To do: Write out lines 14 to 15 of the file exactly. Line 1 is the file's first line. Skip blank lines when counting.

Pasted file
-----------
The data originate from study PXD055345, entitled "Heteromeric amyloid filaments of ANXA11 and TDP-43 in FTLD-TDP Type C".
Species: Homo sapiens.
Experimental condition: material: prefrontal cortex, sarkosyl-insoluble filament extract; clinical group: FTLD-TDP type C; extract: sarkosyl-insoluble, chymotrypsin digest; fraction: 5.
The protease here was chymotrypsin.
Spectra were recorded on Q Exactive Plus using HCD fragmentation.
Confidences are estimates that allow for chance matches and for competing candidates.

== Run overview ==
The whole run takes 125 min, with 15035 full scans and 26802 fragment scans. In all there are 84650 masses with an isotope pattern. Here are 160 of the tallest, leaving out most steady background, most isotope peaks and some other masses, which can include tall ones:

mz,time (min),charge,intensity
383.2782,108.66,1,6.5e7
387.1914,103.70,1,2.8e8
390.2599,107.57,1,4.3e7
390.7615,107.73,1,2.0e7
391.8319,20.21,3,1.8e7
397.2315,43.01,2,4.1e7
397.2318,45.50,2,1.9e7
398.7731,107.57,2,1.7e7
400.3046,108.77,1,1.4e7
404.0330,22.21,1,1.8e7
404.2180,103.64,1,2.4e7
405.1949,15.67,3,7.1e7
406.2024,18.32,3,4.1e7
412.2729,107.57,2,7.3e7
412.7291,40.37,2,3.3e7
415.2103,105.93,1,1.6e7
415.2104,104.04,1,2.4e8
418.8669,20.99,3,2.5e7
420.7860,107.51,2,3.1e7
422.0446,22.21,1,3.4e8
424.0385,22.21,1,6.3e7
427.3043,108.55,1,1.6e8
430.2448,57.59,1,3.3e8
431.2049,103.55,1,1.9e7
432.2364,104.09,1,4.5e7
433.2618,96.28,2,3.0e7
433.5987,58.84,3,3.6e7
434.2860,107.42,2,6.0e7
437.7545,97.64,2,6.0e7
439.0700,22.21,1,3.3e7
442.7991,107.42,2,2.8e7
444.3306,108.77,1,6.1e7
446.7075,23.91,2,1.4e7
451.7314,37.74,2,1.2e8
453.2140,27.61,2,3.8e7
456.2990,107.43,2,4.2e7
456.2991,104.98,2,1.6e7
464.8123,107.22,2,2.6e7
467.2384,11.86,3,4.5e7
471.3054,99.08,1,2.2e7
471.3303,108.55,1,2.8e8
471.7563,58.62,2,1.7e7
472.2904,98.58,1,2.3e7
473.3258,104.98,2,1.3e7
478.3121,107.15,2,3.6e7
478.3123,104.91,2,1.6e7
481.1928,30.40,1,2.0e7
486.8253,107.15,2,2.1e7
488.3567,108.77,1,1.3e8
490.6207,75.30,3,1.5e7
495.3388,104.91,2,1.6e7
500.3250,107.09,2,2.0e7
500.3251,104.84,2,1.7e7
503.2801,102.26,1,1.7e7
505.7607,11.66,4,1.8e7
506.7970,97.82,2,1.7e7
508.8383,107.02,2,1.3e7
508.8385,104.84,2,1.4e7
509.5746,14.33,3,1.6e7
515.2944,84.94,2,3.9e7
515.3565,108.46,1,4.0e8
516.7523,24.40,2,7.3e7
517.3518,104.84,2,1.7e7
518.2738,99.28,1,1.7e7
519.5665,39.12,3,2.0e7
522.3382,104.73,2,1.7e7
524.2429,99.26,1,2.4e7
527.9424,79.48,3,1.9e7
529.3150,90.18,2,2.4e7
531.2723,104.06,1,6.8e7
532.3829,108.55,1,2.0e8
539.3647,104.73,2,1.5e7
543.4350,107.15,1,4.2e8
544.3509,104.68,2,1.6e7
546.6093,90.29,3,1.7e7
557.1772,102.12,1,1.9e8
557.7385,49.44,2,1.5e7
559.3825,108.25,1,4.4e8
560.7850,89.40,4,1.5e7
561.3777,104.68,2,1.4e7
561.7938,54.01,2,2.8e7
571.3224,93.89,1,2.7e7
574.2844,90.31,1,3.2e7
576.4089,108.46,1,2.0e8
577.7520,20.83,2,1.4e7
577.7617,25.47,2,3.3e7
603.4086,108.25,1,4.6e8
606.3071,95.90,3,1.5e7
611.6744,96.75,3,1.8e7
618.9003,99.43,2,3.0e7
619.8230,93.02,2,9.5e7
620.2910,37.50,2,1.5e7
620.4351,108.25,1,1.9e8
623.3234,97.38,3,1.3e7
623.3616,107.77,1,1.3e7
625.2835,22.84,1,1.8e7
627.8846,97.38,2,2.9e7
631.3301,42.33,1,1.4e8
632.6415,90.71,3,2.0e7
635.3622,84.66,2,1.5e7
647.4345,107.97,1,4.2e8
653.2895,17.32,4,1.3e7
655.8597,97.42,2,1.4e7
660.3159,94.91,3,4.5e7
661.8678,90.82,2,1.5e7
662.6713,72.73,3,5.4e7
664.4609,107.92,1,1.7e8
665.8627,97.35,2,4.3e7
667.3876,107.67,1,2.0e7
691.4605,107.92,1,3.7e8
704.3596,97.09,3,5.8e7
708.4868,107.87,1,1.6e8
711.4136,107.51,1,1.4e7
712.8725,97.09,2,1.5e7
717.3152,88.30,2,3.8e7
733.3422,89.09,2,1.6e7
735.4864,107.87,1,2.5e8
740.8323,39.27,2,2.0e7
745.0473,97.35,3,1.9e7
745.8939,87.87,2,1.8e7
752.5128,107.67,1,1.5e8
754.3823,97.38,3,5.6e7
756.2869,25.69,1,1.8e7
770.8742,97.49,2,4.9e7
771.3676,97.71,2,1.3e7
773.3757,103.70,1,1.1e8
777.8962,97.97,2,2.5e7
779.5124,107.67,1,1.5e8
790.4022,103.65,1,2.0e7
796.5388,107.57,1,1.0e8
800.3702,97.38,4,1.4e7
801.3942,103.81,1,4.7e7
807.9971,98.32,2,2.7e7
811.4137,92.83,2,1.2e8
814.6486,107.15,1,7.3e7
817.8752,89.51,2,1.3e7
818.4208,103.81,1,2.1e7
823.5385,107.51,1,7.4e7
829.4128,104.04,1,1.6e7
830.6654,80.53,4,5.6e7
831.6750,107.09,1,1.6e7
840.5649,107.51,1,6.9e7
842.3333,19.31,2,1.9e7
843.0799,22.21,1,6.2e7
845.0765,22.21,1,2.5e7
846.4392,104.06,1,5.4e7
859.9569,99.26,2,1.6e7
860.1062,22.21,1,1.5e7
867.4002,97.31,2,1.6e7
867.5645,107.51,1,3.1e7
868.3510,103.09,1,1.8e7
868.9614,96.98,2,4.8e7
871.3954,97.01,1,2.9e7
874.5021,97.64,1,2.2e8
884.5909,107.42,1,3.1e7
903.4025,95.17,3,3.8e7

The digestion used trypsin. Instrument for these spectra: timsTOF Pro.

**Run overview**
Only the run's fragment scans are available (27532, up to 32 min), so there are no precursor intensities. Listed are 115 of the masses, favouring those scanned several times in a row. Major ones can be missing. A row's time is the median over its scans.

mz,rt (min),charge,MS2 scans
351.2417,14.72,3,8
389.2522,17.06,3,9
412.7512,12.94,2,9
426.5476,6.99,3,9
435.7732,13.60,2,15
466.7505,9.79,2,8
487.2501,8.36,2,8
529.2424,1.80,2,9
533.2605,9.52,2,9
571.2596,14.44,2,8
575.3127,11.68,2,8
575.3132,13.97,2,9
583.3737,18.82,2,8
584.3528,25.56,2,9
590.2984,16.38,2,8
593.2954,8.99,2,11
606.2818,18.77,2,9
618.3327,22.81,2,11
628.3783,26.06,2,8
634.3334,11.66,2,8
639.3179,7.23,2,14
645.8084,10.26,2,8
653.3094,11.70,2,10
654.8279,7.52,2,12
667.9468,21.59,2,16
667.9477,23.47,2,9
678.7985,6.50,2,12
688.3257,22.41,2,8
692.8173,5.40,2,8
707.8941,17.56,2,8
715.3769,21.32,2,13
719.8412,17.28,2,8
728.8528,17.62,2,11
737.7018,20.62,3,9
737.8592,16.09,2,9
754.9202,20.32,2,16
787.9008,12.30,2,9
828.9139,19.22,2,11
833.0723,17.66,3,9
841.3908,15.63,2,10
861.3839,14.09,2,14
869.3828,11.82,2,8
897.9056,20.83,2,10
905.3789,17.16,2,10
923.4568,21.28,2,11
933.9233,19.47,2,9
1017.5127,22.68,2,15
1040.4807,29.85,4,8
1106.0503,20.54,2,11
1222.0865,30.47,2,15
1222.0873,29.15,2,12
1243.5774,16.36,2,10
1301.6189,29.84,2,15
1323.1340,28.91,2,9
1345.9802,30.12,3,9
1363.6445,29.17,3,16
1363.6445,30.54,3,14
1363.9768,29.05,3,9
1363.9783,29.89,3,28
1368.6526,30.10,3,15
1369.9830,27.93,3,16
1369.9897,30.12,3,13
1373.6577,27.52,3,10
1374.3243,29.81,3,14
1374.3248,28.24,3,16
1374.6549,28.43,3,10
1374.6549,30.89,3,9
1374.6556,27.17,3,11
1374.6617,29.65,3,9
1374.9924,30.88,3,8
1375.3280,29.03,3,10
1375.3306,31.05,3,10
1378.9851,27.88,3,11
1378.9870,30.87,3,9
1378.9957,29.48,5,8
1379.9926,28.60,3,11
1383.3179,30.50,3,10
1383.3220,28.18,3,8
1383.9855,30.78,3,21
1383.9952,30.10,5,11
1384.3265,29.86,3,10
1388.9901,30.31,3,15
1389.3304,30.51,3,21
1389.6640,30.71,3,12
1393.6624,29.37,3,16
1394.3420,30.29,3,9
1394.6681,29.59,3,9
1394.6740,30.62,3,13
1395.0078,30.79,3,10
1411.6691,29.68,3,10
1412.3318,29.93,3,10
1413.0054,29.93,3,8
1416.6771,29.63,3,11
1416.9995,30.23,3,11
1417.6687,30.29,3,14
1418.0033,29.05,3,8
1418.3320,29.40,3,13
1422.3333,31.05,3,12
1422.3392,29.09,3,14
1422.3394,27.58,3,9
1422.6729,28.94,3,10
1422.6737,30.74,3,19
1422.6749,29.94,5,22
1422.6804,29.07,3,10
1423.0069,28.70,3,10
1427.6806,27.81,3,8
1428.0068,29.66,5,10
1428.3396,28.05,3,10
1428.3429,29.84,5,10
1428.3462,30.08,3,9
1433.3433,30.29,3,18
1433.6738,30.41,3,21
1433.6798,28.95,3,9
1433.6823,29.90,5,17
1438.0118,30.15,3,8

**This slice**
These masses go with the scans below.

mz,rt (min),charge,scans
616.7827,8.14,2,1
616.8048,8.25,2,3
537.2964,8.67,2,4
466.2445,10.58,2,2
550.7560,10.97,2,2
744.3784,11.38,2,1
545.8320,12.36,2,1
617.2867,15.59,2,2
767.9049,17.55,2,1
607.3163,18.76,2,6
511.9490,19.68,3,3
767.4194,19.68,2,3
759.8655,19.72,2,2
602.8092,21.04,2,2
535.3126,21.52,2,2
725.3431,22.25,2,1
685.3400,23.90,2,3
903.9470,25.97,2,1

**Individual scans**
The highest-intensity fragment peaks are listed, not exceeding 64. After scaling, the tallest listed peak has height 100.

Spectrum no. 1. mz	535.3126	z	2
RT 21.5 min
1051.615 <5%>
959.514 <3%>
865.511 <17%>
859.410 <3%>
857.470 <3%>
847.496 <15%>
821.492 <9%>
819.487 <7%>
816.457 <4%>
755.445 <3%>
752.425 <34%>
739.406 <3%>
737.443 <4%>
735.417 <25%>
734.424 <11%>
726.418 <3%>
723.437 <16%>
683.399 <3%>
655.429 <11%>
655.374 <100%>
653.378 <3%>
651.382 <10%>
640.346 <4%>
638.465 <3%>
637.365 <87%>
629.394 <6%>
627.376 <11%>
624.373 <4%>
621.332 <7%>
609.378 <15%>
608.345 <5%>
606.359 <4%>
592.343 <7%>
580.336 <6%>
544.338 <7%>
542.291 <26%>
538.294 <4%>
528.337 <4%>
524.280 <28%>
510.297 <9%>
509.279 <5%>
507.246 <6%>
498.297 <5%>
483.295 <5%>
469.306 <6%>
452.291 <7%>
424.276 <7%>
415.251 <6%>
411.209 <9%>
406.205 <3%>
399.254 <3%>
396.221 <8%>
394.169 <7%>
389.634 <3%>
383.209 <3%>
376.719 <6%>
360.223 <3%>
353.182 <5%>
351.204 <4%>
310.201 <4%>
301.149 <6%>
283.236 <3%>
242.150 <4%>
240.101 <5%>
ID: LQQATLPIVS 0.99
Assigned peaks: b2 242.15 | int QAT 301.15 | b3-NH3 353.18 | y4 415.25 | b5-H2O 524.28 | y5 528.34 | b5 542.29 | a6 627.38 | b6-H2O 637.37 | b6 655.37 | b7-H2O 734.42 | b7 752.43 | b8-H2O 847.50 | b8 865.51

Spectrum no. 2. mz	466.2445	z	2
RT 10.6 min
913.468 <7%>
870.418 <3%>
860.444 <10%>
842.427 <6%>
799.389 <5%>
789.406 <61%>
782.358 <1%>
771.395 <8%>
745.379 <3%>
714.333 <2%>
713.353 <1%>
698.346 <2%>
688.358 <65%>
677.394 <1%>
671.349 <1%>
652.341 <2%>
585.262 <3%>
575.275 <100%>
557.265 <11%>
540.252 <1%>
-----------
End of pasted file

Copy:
391.8319,20.21,3,1.8e7
397.2315,43.01,2,4.1e7